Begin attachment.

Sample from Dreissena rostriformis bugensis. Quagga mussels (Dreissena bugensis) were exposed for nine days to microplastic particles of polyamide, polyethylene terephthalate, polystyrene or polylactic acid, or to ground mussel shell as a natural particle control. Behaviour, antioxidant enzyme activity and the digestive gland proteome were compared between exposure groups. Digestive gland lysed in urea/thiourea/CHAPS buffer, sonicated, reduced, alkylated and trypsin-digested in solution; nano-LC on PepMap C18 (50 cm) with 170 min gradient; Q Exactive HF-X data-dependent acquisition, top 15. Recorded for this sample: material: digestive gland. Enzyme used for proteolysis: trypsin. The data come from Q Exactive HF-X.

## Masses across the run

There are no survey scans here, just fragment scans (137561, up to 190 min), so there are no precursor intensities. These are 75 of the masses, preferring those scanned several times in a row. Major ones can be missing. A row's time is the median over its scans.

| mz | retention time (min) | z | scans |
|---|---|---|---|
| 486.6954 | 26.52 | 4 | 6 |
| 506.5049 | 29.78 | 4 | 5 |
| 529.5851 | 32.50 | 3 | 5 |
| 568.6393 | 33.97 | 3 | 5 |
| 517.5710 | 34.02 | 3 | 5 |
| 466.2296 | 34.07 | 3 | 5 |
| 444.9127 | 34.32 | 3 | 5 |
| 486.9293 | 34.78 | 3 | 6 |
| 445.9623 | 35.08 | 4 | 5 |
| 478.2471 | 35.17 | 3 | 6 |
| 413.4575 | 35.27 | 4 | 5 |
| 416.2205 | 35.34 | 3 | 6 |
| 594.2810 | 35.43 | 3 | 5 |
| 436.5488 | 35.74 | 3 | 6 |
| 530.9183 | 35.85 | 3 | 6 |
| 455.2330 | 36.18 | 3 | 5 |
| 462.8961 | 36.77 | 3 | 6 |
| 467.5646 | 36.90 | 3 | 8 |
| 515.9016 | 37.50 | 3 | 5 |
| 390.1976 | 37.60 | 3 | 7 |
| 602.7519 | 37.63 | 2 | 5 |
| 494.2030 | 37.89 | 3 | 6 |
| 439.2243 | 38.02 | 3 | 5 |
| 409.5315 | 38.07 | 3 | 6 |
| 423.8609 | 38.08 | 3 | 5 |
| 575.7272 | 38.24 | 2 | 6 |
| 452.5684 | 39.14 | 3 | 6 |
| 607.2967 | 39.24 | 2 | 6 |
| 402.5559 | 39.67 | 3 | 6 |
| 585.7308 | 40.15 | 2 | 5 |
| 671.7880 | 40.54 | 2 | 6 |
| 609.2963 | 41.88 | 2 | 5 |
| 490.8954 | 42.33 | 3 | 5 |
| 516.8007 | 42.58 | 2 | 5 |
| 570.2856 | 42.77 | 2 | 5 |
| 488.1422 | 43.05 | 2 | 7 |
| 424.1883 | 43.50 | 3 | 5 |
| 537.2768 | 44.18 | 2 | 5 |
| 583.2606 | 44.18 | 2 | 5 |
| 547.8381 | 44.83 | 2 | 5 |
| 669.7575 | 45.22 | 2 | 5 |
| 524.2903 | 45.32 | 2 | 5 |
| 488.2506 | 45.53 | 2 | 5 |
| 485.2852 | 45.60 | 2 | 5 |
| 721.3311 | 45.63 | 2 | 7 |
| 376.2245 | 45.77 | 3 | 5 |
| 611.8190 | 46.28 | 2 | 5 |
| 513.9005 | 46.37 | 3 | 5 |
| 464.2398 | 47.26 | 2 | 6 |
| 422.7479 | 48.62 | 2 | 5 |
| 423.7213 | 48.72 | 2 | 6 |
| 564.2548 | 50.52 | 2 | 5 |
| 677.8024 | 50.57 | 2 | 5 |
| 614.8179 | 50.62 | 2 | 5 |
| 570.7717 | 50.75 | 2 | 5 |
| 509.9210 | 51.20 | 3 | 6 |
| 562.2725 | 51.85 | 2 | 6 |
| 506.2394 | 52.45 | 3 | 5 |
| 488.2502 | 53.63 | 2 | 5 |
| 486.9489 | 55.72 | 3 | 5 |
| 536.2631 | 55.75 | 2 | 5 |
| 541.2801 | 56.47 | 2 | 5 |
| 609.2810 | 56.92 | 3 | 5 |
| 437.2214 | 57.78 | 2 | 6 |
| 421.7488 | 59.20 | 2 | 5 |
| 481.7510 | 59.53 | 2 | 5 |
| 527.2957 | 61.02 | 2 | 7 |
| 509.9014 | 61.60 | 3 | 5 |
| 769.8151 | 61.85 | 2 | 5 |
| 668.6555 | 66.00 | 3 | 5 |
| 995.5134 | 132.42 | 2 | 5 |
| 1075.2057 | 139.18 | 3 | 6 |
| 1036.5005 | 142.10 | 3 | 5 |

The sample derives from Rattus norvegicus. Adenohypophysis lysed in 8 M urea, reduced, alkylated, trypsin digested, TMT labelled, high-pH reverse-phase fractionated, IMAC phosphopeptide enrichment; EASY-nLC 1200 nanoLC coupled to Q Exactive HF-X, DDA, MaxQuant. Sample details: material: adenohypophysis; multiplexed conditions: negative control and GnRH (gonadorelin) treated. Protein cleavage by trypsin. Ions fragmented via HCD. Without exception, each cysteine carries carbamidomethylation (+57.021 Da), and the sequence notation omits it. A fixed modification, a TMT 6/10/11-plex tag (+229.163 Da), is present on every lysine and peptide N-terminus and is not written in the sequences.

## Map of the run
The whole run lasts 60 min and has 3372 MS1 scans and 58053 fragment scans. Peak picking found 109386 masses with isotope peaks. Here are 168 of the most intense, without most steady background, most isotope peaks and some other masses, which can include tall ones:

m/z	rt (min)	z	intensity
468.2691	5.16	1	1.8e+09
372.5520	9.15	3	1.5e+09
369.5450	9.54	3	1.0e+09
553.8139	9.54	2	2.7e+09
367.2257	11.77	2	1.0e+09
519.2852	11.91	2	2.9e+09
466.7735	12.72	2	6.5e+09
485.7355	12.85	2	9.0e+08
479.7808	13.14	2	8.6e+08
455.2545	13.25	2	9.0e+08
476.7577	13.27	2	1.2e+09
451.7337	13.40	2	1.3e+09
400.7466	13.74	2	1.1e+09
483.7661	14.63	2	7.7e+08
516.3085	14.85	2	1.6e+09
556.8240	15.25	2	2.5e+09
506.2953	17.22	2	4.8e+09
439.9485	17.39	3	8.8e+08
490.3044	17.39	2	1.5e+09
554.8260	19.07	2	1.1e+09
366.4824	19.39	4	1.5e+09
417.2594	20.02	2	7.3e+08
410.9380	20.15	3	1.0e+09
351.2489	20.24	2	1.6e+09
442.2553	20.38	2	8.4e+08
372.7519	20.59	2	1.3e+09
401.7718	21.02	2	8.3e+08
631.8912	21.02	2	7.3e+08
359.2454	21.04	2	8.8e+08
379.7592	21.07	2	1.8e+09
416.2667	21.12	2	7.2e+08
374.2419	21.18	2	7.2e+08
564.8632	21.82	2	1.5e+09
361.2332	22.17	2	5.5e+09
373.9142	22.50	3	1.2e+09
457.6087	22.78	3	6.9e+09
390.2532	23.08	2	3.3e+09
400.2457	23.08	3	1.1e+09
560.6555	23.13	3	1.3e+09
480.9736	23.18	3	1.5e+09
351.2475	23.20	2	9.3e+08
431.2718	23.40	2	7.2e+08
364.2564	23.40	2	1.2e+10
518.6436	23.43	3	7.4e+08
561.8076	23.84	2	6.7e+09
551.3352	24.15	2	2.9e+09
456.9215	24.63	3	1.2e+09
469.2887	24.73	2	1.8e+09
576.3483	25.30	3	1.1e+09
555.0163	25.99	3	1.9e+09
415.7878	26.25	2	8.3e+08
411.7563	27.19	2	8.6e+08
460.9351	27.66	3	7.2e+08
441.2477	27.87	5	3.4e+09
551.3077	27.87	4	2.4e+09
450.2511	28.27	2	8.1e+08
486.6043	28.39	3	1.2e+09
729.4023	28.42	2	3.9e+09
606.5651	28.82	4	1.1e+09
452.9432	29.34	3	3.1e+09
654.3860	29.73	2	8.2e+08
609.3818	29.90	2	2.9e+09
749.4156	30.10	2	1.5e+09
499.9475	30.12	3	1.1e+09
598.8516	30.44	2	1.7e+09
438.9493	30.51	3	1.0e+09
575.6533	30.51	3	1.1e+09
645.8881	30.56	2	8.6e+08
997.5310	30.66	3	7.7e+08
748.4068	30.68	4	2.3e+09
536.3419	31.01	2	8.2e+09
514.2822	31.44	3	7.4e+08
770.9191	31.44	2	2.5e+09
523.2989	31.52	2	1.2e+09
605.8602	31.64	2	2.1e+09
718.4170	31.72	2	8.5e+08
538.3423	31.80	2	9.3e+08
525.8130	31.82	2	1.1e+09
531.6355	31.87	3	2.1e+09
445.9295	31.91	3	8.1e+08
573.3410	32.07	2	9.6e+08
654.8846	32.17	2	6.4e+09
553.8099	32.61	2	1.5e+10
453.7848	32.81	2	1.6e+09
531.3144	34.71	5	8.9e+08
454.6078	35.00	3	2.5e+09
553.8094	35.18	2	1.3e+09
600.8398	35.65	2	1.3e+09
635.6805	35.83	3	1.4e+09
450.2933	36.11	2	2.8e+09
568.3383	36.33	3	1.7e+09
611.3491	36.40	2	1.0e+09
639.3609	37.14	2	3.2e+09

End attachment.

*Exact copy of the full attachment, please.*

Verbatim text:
Sample from Dreissena rostriformis bugensis. Quagga mussels (Dreissena bugensis) were exposed for nine days to microplastic particles of polyamide, polyethylene terephthalate, polystyrene or polylactic acid, or to ground mussel shell as a natural particle control. Behaviour, antioxidant enzyme activity and the digestive gland proteome were compared between exposure groups. Digestive gland lysed in urea/thiourea/CHAPS buffer, sonicated, reduced, alkylated and trypsin-digested in solution; nano-LC on PepMap C18 (50 cm) with 170 min gradient; Q Exactive HF-X data-dependent acquisition, top 15. Recorded for this sample: material: digestive gland. Enzyme used for proteolysis: trypsin. The data come from Q Exactive HF-X.

## Masses across the run

There are no survey scans here, just fragment scans (137561, up to 190 min), so there are no precursor intensities. These are 75 of the masses, preferring those scanned several times in a row. Major ones can be missing. A row's time is the median over its scans.

| mz | retention time (min) | z | scans |
|---|---|---|---|
| 486.6954 | 26.52 | 4 | 6 |
| 506.5049 | 29.78 | 4 | 5 |
| 529.5851 | 32.50 | 3 | 5 |
| 568.6393 | 33.97 | 3 | 5 |
| 517.5710 | 34.02 | 3 | 5 |
| 466.2296 | 34.07 | 3 | 5 |
| 444.9127 | 34.32 | 3 | 5 |
| 486.9293 | 34.78 | 3 | 6 |
| 445.9623 | 35.08 | 4 | 5 |
| 478.2471 | 35.17 | 3 | 6 |
| 413.4575 | 35.27 | 4 | 5 |
| 416.2205 | 35.34 | 3 | 6 |
| 594.2810 | 35.43 | 3 | 5 |
| 436.5488 | 35.74 | 3 | 6 |
| 530.9183 | 35.85 | 3 | 6 |
| 455.2330 | 36.18 | 3 | 5 |
| 462.8961 | 36.77 | 3 | 6 |
| 467.5646 | 36.90 | 3 | 8 |
| 515.9016 | 37.50 | 3 | 5 |
| 390.1976 | 37.60 | 3 | 7 |
| 602.7519 | 37.63 | 2 | 5 |
| 494.2030 | 37.89 | 3 | 6 |
| 439.2243 | 38.02 | 3 | 5 |
| 409.5315 | 38.07 | 3 | 6 |
| 423.8609 | 38.08 | 3 | 5 |
| 575.7272 | 38.24 | 2 | 6 |
| 452.5684 | 39.14 | 3 | 6 |
| 607.2967 | 39.24 | 2 | 6 |
| 402.5559 | 39.67 | 3 | 6 |
| 585.7308 | 40.15 | 2 | 5 |
| 671.7880 | 40.54 | 2 | 6 |
| 609.2963 | 41.88 | 2 | 5 |
| 490.8954 | 42.33 | 3 | 5 |
| 516.8007 | 42.58 | 2 | 5 |
| 570.2856 | 42.77 | 2 | 5 |
| 488.1422 | 43.05 | 2 | 7 |
| 424.1883 | 43.50 | 3 | 5 |
| 537.2768 | 44.18 | 2 | 5 |
| 583.2606 | 44.18 | 2 | 5 |
| 547.8381 | 44.83 | 2 | 5 |
| 669.7575 | 45.22 | 2 | 5 |
| 524.2903 | 45.32 | 2 | 5 |
| 488.2506 | 45.53 | 2 | 5 |
| 485.2852 | 45.60 | 2 | 5 |
| 721.3311 | 45.63 | 2 | 7 |
| 376.2245 | 45.77 | 3 | 5 |
| 611.8190 | 46.28 | 2 | 5 |
| 513.9005 | 46.37 | 3 | 5 |
| 464.2398 | 47.26 | 2 | 6 |
| 422.7479 | 48.62 | 2 | 5 |
| 423.7213 | 48.72 | 2 | 6 |
| 564.2548 | 50.52 | 2 | 5 |
| 677.8024 | 50.57 | 2 | 5 |
| 614.8179 | 50.62 | 2 | 5 |
| 570.7717 | 50.75 | 2 | 5 |
| 509.9210 | 51.20 | 3 | 6 |
| 562.2725 | 51.85 | 2 | 6 |
| 506.2394 | 52.45 | 3 | 5 |
| 488.2502 | 53.63 | 2 | 5 |
| 486.9489 | 55.72 | 3 | 5 |
| 536.2631 | 55.75 | 2 | 5 |
| 541.2801 | 56.47 | 2 | 5 |
| 609.2810 | 56.92 | 3 | 5 |
| 437.2214 | 57.78 | 2 | 6 |
| 421.7488 | 59.20 | 2 | 5 |
| 481.7510 | 59.53 | 2 | 5 |
| 527.2957 | 61.02 | 2 | 7 |
| 509.9014 | 61.60 | 3 | 5 |
| 769.8151 | 61.85 | 2 | 5 |
| 668.6555 | 66.00 | 3 | 5 |
| 995.5134 | 132.42 | 2 | 5 |
| 1075.2057 | 139.18 | 3 | 6 |
| 1036.5005 | 142.10 | 3 | 5 |

The sample derives from Rattus norvegicus. Adenohypophysis lysed in 8 M urea, reduced, alkylated, trypsin digested, TMT labelled, high-pH reverse-phase fractionated, IMAC phosphopeptide enrichment; EASY-nLC 1200 nanoLC coupled to Q Exactive HF-X, DDA, MaxQuant. Sample details: material: adenohypophysis; multiplexed conditions: negative control and GnRH (gonadorelin) treated. Protein cleavage by trypsin. Ions fragmented via HCD. Without exception, each cysteine carries carbamidomethylation (+57.021 Da), and the sequence notation omits it. A fixed modification, a TMT 6/10/11-plex tag (+229.163 Da), is present on every lysine and peptide N-terminus and is not written in the sequences.

## Map of the run
The whole run lasts 60 min and has 3372 MS1 scans and 58053 fragment scans. Peak picking found 109386 masses with isotope peaks. Here are 168 of the most intense, without most steady background, most isotope peaks and some other masses, which can include tall ones:

m/z	rt (min)	z	intensity
468.2691	5.16	1	1.8e+09
372.5520	9.15	3	1.5e+09
369.5450	9.54	3	1.0e+09
553.8139	9.54	2	2.7e+09
367.2257	11.77	2	1.0e+09
519.2852	11.91	2	2.9e+09
466.7735	12.72	2	6.5e+09
485.7355	12.85	2	9.0e+08
479.7808	13.14	2	8.6e+08
455.2545	13.25	2	9.0e+08
476.7577	13.27	2	1.2e+09
451.7337	13.40	2	1.3e+09
400.7466	13.74	2	1.1e+09
483.7661	14.63	2	7.7e+08
516.3085	14.85	2	1.6e+09
556.8240	15.25	2	2.5e+09
506.2953	17.22	2	4.8e+09
439.9485	17.39	3	8.8e+08
490.3044	17.39	2	1.5e+09
554.8260	19.07	2	1.1e+09
366.4824	19.39	4	1.5e+09
417.2594	20.02	2	7.3e+08
410.9380	20.15	3	1.0e+09
351.2489	20.24	2	1.6e+09
442.2553	20.38	2	8.4e+08
372.7519	20.59	2	1.3e+09
401.7718	21.02	2	8.3e+08
631.8912	21.02	2	7.3e+08
359.2454	21.04	2	8.8e+08
379.7592	21.07	2	1.8e+09
416.2667	21.12	2	7.2e+08
374.2419	21.18	2	7.2e+08
564.8632	21.82	2	1.5e+09
361.2332	22.17	2	5.5e+09
373.9142	22.50	3	1.2e+09
457.6087	22.78	3	6.9e+09
390.2532	23.08	2	3.3e+09
400.2457	23.08	3	1.1e+09
560.6555	23.13	3	1.3e+09
480.9736	23.18	3	1.5e+09
351.2475	23.20	2	9.3e+08
431.2718	23.40	2	7.2e+08
364.2564	23.40	2	1.2e+10
518.6436	23.43	3	7.4e+08
561.8076	23.84	2	6.7e+09
551.3352	24.15	2	2.9e+09
456.9215	24.63	3	1.2e+09
469.2887	24.73	2	1.8e+09
576.3483	25.30	3	1.1e+09
555.0163	25.99	3	1.9e+09
415.7878	26.25	2	8.3e+08
411.7563	27.19	2	8.6e+08
460.9351	27.66	3	7.2e+08
441.2477	27.87	5	3.4e+09
551.3077	27.87	4	2.4e+09
450.2511	28.27	2	8.1e+08
486.6043	28.39	3	1.2e+09
729.4023	28.42	2	3.9e+09
606.5651	28.82	4	1.1e+09
452.9432	29.34	3	3.1e+09
654.3860	29.73	2	8.2e+08
609.3818	29.90	2	2.9e+09
749.4156	30.10	2	1.5e+09
499.9475	30.12	3	1.1e+09
598.8516	30.44	2	1.7e+09
438.9493	30.51	3	1.0e+09
575.6533	30.51	3	1.1e+09
645.8881	30.56	2	8.6e+08
997.5310	30.66	3	7.7e+08
748.4068	30.68	4	2.3e+09
536.3419	31.01	2	8.2e+09
514.2822	31.44	3	7.4e+08
770.9191	31.44	2	2.5e+09
523.2989	31.52	2	1.2e+09
605.8602	31.64	2	2.1e+09
718.4170	31.72	2	8.5e+08
538.3423	31.80	2	9.3e+08
525.8130	31.82	2	1.1e+09
531.6355	31.87	3	2.1e+09
445.9295	31.91	3	8.1e+08
573.3410	32.07	2	9.6e+08
654.8846	32.17	2	6.4e+09
553.8099	32.61	2	1.5e+10
453.7848	32.81	2	1.6e+09
531.3144	34.71	5	8.9e+08
454.6078	35.00	3	2.5e+09
553.8094	35.18	2	1.3e+09
600.8398	35.65	2	1.3e+09
635.6805	35.83	3	1.4e+09
450.2933	36.11	2	2.8e+09
568.3383	36.33	3	1.7e+09
611.3491	36.40	2	1.0e+09
639.3609	37.14	2	3.2e+09